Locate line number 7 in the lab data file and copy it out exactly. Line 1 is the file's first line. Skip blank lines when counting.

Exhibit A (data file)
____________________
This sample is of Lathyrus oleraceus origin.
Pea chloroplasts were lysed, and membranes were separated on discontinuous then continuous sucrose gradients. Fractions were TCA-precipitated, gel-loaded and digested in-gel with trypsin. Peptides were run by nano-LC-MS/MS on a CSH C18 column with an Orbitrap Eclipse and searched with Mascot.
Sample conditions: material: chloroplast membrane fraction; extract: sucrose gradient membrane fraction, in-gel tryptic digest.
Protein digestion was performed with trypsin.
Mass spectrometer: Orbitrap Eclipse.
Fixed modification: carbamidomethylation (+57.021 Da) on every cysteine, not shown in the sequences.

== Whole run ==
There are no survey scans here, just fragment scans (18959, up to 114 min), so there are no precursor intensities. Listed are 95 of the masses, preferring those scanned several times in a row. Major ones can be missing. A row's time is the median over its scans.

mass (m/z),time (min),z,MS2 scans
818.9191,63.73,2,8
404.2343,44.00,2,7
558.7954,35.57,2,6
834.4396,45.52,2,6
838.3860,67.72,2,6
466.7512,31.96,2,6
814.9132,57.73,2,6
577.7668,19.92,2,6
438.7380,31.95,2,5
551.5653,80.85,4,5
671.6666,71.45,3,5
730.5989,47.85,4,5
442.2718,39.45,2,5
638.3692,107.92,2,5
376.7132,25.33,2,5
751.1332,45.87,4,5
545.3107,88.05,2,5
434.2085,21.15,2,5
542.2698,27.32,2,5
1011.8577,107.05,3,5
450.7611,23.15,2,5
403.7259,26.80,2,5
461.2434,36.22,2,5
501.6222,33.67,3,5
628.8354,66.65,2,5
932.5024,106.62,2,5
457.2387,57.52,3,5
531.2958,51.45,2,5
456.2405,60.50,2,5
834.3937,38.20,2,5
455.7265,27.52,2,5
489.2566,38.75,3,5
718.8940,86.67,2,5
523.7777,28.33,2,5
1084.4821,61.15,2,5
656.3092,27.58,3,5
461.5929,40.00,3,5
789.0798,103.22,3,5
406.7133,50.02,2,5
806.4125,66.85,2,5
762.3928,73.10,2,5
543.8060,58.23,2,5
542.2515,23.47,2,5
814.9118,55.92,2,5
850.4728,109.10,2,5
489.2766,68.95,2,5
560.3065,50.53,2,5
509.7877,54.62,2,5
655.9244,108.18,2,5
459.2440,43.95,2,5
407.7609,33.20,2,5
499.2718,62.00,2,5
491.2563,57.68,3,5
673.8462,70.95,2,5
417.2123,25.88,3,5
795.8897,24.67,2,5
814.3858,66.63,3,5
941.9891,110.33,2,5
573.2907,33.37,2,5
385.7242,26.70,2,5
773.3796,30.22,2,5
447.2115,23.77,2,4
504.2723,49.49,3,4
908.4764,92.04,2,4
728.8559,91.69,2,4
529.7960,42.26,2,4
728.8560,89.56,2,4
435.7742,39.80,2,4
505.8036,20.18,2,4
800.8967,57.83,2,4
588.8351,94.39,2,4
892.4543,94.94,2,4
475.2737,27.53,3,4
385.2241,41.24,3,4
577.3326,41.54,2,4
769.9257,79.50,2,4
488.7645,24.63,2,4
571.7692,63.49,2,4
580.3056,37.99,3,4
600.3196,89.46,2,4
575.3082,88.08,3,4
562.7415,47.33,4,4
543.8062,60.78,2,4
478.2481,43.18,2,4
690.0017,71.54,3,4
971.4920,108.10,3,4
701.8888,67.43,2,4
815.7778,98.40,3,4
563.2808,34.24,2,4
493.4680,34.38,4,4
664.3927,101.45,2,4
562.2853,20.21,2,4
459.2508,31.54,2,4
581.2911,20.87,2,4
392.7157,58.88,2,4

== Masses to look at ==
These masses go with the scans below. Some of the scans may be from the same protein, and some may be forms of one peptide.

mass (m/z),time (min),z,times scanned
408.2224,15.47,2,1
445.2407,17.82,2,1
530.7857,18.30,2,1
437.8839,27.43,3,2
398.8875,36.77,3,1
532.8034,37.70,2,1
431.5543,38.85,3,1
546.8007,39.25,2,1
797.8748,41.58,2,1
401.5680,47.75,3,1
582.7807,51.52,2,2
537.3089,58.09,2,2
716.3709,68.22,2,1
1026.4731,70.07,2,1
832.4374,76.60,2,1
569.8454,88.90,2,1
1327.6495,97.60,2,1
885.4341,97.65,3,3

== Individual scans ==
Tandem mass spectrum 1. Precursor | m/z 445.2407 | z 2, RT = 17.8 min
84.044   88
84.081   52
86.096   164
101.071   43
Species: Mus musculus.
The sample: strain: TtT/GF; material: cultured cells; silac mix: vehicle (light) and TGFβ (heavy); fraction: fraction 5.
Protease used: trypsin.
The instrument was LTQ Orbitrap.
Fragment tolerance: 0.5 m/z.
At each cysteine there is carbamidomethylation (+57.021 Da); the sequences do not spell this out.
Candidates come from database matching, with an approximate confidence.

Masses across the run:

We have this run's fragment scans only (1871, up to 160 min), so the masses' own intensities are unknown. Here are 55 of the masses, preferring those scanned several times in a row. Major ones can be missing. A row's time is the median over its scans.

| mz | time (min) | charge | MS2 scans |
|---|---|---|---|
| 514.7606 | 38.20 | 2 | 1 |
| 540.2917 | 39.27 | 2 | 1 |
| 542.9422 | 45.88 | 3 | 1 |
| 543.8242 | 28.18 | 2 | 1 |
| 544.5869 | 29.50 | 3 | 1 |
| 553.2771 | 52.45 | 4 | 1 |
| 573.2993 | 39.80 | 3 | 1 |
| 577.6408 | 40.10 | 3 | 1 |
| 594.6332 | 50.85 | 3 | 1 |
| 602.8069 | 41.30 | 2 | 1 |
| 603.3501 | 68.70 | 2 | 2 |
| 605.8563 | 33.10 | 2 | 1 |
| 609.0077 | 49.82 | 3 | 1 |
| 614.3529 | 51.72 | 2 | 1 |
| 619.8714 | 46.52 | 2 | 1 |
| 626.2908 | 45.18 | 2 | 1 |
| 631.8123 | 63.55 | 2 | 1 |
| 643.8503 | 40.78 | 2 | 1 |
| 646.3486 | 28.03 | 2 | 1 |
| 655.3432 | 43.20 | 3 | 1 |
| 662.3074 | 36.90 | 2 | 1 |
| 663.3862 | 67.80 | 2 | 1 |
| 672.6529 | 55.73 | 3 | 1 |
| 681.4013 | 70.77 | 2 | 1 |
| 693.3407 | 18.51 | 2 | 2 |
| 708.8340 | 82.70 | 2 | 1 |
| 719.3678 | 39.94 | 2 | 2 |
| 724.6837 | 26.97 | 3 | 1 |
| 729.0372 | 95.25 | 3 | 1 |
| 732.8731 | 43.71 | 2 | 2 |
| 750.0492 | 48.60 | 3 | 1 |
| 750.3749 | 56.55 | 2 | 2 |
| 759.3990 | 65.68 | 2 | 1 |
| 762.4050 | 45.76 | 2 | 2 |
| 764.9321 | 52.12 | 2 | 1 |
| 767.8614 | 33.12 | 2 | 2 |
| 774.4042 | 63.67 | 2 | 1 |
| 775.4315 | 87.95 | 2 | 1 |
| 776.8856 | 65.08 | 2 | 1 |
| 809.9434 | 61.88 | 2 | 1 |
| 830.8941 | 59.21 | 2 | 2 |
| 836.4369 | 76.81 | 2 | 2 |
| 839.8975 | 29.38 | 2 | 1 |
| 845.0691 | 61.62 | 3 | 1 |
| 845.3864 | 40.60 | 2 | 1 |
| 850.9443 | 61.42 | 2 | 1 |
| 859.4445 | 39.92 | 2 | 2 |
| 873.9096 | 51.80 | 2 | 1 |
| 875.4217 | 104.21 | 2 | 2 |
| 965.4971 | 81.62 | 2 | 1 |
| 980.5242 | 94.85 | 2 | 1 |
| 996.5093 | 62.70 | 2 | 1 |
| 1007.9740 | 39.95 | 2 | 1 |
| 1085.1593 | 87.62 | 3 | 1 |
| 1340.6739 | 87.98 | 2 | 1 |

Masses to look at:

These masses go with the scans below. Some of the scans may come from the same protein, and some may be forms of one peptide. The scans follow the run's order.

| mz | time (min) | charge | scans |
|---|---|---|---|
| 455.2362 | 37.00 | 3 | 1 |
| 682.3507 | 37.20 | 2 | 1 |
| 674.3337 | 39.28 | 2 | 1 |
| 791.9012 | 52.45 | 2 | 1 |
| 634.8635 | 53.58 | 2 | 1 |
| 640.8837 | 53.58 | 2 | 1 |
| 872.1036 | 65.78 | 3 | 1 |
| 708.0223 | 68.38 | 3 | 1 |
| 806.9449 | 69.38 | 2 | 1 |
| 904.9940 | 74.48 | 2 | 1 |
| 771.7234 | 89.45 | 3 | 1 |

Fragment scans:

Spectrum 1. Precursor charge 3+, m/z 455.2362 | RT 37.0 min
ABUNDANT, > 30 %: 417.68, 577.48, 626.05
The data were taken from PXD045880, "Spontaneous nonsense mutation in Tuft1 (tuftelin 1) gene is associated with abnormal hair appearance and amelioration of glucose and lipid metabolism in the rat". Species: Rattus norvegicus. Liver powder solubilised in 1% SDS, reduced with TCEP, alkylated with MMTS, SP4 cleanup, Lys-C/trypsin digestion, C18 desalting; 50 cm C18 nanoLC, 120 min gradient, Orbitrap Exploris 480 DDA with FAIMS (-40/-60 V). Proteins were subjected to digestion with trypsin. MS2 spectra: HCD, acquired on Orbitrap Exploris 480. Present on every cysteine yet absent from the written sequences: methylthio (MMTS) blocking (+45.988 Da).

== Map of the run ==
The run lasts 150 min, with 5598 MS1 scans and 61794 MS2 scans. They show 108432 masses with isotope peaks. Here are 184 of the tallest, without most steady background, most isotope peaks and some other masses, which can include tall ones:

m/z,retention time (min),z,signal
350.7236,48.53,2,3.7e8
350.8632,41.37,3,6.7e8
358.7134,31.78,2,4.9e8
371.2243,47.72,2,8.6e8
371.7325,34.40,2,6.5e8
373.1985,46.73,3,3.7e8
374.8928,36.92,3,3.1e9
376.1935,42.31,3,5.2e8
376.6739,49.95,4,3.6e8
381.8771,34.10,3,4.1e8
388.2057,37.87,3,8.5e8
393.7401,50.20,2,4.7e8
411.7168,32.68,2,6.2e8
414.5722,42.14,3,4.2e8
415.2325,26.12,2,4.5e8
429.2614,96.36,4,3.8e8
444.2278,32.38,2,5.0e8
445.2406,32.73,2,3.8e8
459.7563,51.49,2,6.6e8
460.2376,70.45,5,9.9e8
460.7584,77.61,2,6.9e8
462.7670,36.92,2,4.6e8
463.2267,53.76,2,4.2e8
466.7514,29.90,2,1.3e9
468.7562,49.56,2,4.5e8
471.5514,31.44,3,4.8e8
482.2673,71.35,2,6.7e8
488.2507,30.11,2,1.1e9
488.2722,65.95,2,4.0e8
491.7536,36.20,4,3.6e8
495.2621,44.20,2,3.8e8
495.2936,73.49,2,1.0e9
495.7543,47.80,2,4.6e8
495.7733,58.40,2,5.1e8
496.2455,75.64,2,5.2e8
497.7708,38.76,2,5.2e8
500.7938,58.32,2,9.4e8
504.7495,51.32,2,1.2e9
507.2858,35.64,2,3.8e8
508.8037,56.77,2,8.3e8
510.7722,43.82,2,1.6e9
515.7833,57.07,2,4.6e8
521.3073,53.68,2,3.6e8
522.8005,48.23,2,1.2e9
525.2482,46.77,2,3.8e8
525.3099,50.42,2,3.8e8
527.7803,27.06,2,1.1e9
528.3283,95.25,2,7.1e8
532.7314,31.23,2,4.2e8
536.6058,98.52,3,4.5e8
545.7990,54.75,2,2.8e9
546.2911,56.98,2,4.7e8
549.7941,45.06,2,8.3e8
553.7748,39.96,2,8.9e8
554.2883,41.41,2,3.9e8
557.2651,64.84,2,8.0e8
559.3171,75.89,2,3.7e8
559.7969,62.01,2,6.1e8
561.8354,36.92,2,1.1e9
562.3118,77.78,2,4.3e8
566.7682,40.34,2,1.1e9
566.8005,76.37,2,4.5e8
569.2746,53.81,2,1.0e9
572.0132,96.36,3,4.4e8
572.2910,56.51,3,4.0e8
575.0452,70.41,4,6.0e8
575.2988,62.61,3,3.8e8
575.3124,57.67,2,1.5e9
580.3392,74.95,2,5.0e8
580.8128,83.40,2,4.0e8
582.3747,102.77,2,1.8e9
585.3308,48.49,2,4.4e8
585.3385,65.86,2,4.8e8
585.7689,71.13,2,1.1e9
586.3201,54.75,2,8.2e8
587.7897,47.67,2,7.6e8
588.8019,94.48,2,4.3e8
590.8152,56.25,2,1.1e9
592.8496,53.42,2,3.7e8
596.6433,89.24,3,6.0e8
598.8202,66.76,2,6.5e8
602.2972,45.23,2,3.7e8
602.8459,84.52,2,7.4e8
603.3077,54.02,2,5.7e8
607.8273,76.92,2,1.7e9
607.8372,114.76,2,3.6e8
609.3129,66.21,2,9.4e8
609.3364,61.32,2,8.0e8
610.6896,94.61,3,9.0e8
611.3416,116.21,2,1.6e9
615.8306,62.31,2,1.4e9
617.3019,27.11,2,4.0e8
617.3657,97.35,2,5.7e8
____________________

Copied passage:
== Whole run ==